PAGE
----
Marce decided to email our man at Forespar just to confirm that our plan B passed muster, but after the email was sent our wifi disappeared and we didn’t receive an answer. Marce frantically kept at it and about 4:00am our wifi kicked in and we finally had a reply, in all caps, no less. Under no circumstances should we do this! So it was back to original installation specs but we had to get to the shop before they did something irreversible to our beautiful new universal.
Six am, launch Catnip, I rev the Yamaha with a purpose, up on plane running down Clarkes Court Bay on a beautiful morning, turn right at Hog Island under the foot bridge weaving through the anchorage picking up the flag marking the edge of the reef, right at Mt. Hartman Bay, tie up at Secret Harbor. It’s about at this time I realize that I’ve never actually walked all the way around to that corner of Prickly Bay. Mark and I bummed a ride yesterday so Marce quickly pulls up a map on her iPhone and we start the long climb up the ridge toward Prickly Bay. No rides today I’m afraid. We stop several people to ask how to get to the rigging shop but no one seems to know how to get anywhere on this island. We finally find our way through washed out dirt roads over the last ridge and from the top of it we can see Spice Island Marine.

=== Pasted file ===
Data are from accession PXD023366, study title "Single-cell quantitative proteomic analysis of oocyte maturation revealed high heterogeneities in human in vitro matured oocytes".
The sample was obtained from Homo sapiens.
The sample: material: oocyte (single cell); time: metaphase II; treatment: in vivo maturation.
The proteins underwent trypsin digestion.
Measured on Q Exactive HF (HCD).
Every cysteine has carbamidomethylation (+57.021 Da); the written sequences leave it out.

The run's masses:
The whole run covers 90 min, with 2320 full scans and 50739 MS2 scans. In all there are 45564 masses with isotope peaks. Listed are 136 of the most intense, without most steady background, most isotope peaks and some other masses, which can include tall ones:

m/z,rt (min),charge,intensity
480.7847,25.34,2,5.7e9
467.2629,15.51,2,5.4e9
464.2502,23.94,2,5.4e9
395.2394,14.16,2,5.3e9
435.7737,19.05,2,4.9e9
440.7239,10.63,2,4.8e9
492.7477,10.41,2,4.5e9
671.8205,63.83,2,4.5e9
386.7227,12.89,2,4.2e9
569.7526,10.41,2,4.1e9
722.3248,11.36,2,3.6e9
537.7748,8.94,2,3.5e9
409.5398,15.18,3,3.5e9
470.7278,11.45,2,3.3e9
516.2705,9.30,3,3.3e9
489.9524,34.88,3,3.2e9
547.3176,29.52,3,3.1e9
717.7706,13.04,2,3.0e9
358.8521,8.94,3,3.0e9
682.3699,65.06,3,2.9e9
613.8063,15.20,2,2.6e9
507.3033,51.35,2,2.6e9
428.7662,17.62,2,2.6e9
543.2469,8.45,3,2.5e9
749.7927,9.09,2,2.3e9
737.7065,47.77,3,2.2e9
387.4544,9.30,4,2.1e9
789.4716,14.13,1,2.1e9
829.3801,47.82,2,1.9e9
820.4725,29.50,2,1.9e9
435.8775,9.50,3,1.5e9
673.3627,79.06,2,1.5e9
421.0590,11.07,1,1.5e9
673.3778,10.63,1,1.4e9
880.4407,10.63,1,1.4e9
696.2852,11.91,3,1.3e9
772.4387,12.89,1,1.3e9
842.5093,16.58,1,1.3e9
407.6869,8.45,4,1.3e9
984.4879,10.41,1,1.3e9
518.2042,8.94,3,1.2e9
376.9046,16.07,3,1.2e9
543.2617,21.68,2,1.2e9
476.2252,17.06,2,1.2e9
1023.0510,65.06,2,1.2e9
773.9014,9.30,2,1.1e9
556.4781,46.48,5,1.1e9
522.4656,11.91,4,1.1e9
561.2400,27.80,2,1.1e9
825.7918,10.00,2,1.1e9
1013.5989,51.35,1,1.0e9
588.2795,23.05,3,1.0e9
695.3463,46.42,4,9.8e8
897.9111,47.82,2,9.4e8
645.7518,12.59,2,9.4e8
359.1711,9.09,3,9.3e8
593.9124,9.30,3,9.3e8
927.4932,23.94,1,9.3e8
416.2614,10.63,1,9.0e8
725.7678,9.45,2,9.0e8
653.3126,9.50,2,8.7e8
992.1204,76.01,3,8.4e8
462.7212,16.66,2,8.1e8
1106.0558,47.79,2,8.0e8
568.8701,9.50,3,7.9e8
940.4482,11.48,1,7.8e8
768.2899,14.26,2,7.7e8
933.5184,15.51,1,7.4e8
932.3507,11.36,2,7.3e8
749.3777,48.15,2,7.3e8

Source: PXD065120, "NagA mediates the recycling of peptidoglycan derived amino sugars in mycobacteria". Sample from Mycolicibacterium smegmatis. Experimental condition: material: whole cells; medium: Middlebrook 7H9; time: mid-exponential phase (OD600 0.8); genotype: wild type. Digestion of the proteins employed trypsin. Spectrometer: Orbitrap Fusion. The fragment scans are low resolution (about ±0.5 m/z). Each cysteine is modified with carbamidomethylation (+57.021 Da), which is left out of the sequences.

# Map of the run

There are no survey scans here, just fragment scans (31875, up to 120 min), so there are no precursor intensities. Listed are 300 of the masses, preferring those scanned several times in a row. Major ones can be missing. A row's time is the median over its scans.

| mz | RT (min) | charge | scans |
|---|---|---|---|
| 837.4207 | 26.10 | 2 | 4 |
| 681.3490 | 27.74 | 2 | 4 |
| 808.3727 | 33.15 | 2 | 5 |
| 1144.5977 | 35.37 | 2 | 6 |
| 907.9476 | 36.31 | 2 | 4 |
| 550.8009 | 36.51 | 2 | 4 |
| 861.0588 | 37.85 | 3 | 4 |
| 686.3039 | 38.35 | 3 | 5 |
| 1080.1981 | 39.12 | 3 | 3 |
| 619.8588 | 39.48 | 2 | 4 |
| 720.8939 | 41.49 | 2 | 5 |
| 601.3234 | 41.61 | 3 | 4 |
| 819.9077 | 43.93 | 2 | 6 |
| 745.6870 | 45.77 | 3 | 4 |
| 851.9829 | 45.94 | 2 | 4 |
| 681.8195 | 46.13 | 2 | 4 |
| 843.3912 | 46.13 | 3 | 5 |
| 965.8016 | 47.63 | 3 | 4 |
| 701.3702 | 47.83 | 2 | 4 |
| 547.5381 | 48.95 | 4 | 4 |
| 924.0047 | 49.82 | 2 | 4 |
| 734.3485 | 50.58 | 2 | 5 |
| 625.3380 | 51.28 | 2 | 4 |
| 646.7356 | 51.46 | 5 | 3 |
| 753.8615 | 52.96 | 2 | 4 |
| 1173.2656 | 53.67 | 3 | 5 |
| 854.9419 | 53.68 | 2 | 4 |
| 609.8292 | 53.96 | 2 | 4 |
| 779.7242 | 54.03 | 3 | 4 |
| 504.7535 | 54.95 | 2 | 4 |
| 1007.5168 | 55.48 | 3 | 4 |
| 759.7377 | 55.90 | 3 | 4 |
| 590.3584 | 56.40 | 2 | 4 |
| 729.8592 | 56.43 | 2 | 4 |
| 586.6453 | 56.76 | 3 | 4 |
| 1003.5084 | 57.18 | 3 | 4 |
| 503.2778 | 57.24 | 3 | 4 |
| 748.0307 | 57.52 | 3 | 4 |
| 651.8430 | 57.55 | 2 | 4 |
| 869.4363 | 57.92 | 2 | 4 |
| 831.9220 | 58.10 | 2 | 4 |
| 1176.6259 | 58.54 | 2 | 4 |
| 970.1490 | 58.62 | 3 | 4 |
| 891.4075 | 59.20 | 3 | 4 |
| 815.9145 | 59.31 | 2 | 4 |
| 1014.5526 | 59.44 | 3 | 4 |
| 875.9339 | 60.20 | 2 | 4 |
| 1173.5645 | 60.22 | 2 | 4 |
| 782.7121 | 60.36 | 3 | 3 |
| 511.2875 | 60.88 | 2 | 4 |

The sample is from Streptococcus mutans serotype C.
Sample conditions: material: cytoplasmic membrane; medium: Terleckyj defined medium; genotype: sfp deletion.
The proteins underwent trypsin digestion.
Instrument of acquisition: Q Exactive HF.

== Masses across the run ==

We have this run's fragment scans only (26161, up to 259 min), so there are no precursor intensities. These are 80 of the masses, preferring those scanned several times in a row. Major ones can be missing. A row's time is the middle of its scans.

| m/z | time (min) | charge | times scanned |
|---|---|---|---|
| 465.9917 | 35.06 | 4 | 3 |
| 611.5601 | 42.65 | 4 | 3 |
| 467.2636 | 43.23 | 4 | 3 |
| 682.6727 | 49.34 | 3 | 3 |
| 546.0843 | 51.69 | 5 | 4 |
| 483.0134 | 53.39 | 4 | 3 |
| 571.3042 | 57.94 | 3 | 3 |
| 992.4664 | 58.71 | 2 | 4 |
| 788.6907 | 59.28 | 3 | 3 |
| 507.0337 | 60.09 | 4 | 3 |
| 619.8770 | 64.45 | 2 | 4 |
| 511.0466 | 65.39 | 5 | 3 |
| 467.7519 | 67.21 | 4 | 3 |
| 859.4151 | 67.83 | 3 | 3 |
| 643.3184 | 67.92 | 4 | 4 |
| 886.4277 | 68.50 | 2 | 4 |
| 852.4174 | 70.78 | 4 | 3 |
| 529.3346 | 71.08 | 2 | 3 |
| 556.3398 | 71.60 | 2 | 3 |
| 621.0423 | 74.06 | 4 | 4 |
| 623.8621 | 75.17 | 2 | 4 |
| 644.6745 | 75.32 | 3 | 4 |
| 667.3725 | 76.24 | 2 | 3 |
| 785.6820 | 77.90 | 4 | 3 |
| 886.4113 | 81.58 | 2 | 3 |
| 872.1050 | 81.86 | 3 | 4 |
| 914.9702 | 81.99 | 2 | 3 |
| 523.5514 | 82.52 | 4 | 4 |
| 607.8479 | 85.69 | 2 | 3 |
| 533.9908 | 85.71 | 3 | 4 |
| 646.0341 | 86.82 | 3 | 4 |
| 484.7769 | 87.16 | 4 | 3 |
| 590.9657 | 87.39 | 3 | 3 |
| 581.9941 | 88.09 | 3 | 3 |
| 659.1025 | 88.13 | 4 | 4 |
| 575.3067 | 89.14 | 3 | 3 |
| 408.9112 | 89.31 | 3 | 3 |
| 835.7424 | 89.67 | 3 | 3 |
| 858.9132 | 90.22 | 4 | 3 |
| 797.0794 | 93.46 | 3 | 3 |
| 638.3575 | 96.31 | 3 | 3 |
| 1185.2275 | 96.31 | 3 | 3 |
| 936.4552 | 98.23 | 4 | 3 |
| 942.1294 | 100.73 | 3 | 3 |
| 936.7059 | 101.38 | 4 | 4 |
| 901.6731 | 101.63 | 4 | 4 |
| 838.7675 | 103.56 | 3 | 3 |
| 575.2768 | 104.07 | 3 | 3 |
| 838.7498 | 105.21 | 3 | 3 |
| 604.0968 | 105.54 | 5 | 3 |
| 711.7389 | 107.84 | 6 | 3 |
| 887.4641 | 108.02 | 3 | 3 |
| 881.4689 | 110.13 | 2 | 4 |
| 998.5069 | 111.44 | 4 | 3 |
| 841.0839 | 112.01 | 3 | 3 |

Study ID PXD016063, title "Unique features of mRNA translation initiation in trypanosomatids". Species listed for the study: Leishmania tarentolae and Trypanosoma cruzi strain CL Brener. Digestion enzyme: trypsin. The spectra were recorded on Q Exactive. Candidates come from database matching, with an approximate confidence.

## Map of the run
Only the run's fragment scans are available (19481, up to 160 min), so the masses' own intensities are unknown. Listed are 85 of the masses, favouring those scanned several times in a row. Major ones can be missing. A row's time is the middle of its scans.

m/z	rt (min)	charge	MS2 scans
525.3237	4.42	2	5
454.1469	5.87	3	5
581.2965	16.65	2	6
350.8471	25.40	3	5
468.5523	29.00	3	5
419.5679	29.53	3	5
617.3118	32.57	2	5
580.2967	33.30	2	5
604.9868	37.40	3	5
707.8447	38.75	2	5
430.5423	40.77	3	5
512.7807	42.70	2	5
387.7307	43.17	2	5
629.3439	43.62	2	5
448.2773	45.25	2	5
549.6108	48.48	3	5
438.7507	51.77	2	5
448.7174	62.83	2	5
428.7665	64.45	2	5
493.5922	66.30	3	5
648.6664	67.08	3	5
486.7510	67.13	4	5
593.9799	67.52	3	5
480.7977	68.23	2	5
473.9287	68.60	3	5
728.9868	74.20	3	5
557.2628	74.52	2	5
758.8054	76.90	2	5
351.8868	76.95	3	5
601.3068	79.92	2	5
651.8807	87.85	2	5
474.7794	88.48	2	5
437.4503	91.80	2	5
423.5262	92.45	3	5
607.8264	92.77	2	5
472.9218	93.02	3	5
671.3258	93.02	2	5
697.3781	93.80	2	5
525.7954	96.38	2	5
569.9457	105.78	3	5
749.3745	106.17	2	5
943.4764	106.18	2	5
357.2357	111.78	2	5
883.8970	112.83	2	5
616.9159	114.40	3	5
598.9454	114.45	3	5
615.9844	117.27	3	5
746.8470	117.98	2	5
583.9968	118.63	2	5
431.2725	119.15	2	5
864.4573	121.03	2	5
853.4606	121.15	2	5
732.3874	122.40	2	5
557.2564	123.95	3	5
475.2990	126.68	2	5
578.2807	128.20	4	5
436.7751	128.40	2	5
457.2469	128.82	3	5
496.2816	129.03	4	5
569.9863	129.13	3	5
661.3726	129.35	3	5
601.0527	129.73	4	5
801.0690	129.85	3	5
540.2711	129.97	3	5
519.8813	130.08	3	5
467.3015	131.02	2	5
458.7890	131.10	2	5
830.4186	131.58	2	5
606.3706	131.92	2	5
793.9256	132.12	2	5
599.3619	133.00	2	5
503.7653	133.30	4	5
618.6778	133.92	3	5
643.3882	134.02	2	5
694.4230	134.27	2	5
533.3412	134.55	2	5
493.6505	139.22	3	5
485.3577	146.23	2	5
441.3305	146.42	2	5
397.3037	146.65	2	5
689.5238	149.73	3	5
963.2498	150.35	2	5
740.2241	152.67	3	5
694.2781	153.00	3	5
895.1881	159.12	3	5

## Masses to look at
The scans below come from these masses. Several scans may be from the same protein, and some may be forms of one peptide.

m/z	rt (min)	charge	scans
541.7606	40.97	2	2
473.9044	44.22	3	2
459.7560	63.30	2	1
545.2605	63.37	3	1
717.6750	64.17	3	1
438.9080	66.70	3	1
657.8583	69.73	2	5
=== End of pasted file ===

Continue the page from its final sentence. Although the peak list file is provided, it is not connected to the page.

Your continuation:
The rigging shop is open by the time we arrive. I can see that they’ve started but haven’t gotten very far. Close call. I outline Plan A and while they’re not happy they’ll do it and it will be done this afternoon!
No sense going all the way back to EV. We run into friends at De Big Fish next door and they say they’ll take us over to the Tiki Bar across the bay where we can get breakfast and wifi.